REFINEMENTS IN ANAEROBIC DIGESTION
FOR WASTE WATER TREATMENT

arial view of South Shore treatment plant

Located on Lake Michigan, the South Shore Wastewater Treatment Plant uses anaerobic digestion to generate methane gas. The plant uses the gas as fuel for its energy needs.

Anaerobic digestion is a biochemical process for converting organic wastes into a stable granular material and a usable methane gas. Taking place in the absence of oxygen, microorganisms break down the biosolids into usable by-products.The methane gas can produce process heat or electrical power; the solid residue is suitable for application on agricultural lands as an organic soil conditioner.The South Shore plant of the Milwaukee Metropolitan Sewarage District (MMSD) was an early large-scale application of the process.

Anaerobic digestion reportedly was first applied on a commercial basis at sewerage treatment plants in Birmingham, England and in Baltimore, Maryland in 1912.They were batch systems with open tanks, heated with steam during winter month.However, they fell into disfavor because of the odor and scum they produced.

In 1921 a pilot project demonstrated a continuous digestion process that was essentially free from odor. A production plant was installed and began operation at Brownsville, Texas in 1923.

Because of the temperature requirements for the digestion process, there still remained challenges for using the process in northern climates.In 1926, they were overcome at Antigo, Wisconsin, when an anaerobic digestion plant began operation, using a heated, covered, continuously fed, mechanically mixed digester with a methane collection system. It became the forerunner of all present day anaerobic digestion processes.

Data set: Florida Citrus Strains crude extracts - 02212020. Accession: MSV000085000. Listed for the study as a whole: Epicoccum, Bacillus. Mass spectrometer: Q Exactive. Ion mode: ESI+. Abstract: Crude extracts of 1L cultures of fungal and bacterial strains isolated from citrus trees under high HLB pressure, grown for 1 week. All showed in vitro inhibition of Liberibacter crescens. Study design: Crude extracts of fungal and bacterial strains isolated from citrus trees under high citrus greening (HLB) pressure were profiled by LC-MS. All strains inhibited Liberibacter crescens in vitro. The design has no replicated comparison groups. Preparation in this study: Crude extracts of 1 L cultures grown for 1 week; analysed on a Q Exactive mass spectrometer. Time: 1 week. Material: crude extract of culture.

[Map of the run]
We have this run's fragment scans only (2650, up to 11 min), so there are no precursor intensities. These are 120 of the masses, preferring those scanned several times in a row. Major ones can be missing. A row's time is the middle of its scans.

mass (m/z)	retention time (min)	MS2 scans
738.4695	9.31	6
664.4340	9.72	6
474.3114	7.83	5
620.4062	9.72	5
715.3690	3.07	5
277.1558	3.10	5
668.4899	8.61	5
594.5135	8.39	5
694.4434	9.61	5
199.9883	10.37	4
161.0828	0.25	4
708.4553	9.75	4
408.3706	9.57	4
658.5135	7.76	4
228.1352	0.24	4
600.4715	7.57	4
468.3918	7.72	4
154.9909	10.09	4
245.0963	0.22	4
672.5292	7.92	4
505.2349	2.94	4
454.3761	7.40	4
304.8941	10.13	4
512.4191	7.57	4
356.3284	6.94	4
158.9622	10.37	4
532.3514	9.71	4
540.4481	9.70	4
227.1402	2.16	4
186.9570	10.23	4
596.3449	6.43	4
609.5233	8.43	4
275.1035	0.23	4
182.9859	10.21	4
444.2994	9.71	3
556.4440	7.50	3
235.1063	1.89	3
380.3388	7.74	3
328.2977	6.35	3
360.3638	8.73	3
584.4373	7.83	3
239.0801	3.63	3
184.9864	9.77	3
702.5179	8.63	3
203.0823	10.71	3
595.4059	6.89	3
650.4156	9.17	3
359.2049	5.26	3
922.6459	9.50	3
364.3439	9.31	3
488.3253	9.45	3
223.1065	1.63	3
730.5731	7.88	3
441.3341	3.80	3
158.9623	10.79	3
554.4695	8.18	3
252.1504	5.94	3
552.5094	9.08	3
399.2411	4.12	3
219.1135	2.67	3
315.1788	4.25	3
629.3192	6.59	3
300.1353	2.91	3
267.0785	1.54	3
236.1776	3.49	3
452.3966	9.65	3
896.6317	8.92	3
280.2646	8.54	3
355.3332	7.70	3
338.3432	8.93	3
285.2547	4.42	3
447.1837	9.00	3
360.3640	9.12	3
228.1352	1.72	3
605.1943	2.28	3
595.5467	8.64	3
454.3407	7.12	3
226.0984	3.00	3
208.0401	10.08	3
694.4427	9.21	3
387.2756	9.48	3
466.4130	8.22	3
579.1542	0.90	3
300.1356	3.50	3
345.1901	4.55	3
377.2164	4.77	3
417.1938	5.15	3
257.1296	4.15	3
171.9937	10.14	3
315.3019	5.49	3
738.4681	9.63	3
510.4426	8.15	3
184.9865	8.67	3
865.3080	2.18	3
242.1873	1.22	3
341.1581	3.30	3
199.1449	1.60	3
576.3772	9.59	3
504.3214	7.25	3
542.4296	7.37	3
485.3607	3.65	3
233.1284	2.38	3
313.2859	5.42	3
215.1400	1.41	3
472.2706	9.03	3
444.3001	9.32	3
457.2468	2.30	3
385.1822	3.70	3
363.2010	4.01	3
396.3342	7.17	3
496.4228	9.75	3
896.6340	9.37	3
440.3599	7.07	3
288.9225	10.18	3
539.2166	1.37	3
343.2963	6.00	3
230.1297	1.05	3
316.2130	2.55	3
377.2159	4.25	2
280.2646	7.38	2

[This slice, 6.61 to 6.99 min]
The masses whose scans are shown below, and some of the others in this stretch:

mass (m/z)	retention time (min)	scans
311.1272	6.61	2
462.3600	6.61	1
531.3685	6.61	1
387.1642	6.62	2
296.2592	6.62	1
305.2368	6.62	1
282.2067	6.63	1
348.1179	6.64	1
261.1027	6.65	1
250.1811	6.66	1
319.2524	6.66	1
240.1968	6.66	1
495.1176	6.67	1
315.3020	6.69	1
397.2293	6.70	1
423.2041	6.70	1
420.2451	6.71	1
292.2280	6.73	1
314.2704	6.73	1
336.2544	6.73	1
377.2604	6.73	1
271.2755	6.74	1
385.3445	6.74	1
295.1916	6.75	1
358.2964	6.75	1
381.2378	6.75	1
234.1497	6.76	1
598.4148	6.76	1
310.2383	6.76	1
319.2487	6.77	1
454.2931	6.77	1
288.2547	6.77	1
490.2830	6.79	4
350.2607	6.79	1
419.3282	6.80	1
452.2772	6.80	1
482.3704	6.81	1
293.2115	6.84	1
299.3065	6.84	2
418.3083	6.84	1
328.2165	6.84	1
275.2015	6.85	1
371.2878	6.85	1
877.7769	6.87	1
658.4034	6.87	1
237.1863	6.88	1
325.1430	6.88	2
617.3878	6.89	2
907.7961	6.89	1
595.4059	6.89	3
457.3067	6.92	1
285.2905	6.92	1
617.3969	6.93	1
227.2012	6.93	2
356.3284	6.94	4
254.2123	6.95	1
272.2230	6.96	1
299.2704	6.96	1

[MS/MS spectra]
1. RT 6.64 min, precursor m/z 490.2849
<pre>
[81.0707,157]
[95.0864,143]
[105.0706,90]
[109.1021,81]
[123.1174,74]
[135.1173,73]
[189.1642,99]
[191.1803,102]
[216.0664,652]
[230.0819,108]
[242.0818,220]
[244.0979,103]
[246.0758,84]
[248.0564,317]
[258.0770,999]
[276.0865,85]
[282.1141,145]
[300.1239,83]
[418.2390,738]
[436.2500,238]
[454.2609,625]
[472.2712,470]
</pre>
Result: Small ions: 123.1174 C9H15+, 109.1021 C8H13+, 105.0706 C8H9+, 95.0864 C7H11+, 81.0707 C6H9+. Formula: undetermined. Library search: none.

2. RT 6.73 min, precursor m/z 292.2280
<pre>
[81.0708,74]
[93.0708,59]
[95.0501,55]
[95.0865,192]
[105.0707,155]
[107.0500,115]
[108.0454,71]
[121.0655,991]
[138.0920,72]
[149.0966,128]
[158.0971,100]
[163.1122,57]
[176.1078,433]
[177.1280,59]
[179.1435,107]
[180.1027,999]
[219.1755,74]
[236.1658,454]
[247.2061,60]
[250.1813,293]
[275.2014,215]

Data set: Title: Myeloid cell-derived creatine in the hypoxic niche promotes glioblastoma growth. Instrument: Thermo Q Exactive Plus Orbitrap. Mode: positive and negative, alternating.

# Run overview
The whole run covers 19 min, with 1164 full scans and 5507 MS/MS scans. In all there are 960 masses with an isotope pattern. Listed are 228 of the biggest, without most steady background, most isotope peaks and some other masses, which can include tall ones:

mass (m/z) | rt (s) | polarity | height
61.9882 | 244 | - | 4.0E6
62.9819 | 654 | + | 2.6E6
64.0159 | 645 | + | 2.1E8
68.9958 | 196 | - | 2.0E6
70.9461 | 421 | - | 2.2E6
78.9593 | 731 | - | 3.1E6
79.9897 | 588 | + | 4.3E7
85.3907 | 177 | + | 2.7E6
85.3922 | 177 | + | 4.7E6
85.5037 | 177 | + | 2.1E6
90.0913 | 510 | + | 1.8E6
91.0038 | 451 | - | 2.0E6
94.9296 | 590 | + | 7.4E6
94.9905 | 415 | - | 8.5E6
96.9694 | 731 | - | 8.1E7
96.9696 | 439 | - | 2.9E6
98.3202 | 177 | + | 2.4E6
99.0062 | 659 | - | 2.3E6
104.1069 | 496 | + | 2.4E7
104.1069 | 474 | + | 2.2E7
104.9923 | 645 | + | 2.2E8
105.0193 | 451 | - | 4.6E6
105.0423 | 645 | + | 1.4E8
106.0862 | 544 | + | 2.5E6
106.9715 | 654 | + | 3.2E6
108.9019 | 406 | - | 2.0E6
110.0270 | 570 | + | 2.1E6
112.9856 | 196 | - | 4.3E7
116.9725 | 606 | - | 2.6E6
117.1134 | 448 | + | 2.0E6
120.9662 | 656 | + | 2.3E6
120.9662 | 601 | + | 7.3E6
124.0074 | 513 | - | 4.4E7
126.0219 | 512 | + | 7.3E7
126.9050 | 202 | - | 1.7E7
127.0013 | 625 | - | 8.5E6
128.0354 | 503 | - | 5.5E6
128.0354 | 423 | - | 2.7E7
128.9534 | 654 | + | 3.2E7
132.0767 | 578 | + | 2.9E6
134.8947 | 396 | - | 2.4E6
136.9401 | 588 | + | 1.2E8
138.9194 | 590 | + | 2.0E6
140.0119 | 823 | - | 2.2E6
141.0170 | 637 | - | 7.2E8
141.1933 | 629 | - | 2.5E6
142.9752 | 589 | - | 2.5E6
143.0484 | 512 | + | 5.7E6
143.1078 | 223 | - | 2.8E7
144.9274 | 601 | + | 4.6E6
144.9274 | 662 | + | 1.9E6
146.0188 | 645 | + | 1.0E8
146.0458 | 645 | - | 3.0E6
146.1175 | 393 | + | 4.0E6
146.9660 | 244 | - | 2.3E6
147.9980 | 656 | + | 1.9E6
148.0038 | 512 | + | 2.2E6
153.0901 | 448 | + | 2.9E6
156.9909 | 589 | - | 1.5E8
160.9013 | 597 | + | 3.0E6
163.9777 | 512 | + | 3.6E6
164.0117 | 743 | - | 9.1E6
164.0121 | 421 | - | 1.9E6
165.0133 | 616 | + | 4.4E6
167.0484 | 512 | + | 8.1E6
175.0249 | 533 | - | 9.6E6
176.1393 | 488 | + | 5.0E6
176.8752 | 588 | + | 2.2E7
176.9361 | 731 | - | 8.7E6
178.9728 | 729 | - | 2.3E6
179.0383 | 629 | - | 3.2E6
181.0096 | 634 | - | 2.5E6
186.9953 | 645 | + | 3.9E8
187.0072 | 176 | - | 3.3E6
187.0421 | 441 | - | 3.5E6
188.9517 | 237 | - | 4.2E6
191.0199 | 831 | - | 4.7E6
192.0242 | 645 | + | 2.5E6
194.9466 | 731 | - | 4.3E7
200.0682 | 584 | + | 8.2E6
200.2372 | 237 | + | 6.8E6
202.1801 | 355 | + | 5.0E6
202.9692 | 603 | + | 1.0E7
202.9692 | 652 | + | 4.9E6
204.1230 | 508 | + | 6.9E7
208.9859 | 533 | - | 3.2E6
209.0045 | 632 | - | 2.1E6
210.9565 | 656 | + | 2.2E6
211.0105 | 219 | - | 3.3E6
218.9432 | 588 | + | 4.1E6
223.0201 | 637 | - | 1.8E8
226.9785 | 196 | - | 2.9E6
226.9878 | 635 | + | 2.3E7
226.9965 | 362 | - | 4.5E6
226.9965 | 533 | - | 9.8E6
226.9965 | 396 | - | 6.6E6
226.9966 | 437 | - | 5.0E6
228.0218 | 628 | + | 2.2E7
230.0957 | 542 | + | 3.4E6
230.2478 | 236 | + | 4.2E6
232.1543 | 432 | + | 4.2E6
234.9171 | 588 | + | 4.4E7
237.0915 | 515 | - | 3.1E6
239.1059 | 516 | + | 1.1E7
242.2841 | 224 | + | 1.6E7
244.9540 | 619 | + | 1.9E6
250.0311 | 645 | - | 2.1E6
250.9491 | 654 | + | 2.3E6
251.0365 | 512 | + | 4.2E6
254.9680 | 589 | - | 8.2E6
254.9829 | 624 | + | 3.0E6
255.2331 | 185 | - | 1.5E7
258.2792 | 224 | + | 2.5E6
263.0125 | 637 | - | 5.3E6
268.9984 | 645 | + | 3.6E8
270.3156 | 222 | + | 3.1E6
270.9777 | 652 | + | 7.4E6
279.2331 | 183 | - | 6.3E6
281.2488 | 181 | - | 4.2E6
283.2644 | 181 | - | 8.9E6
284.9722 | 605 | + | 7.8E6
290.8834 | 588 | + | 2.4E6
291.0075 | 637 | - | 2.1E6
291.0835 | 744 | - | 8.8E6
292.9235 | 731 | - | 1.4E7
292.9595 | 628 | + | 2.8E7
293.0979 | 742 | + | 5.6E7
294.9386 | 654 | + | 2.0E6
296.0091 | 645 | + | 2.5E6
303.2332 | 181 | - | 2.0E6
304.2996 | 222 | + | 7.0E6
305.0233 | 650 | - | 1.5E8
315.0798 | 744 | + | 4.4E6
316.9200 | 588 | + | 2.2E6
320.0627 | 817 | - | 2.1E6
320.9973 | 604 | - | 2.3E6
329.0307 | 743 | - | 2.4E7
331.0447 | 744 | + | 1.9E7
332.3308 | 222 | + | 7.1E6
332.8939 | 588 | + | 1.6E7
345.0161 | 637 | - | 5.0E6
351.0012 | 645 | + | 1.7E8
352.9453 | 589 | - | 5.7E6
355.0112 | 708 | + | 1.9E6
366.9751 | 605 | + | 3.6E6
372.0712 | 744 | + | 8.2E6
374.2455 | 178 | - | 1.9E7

stationary engines for generators

These three spark-ignited Nordberg six cylinder turbocharged gas engines are fueled with digester gas. Each drives an Allis-Chalmers electric generator.

The South Shore Waste Water Treatment plant in Oak Creek illustrates a modern day anaerobic digestion plant.Waste solids are digested, stored in lagoons, then applied to agricultural lands.The plant uses methane produced in the digesters to generate much of the electric power needs of the plant, to produce the air needed for its secondary treatment processes, to provide the necessary heat to the digesters, and to incinerate grit, screenings and grease.

For greater flexibility, the Jones Island Treatment Plant can pump biosolids by pipeline the eleven miles to the South Shore facility where it can be anaerobically digested. Similarly, the South Shore plant can pump waste activated sludge and digested sludge from the to Jones Island where it becomes part of the raw material for Milorganite, a lawn and garden fertilizer produced by MMSD from sewage waste.

The by-product from the South Shore facility is a thickened sludge, marketed under the trade name Agri-Life, that can be spread onto farm fields as a liquid or as filter cake during spring or fall.The product is stored on site until it can be applied.

According to a June 1993 update to South Milwaukee’s Facilities Plan, the South Milwaukee facility is designed to treat an annual average flow of 6.0 million gallons per day (MGD) with a peak hydraulic capacity of 25.0 MGD.Currently, the average daily flow is 3.6 MGD.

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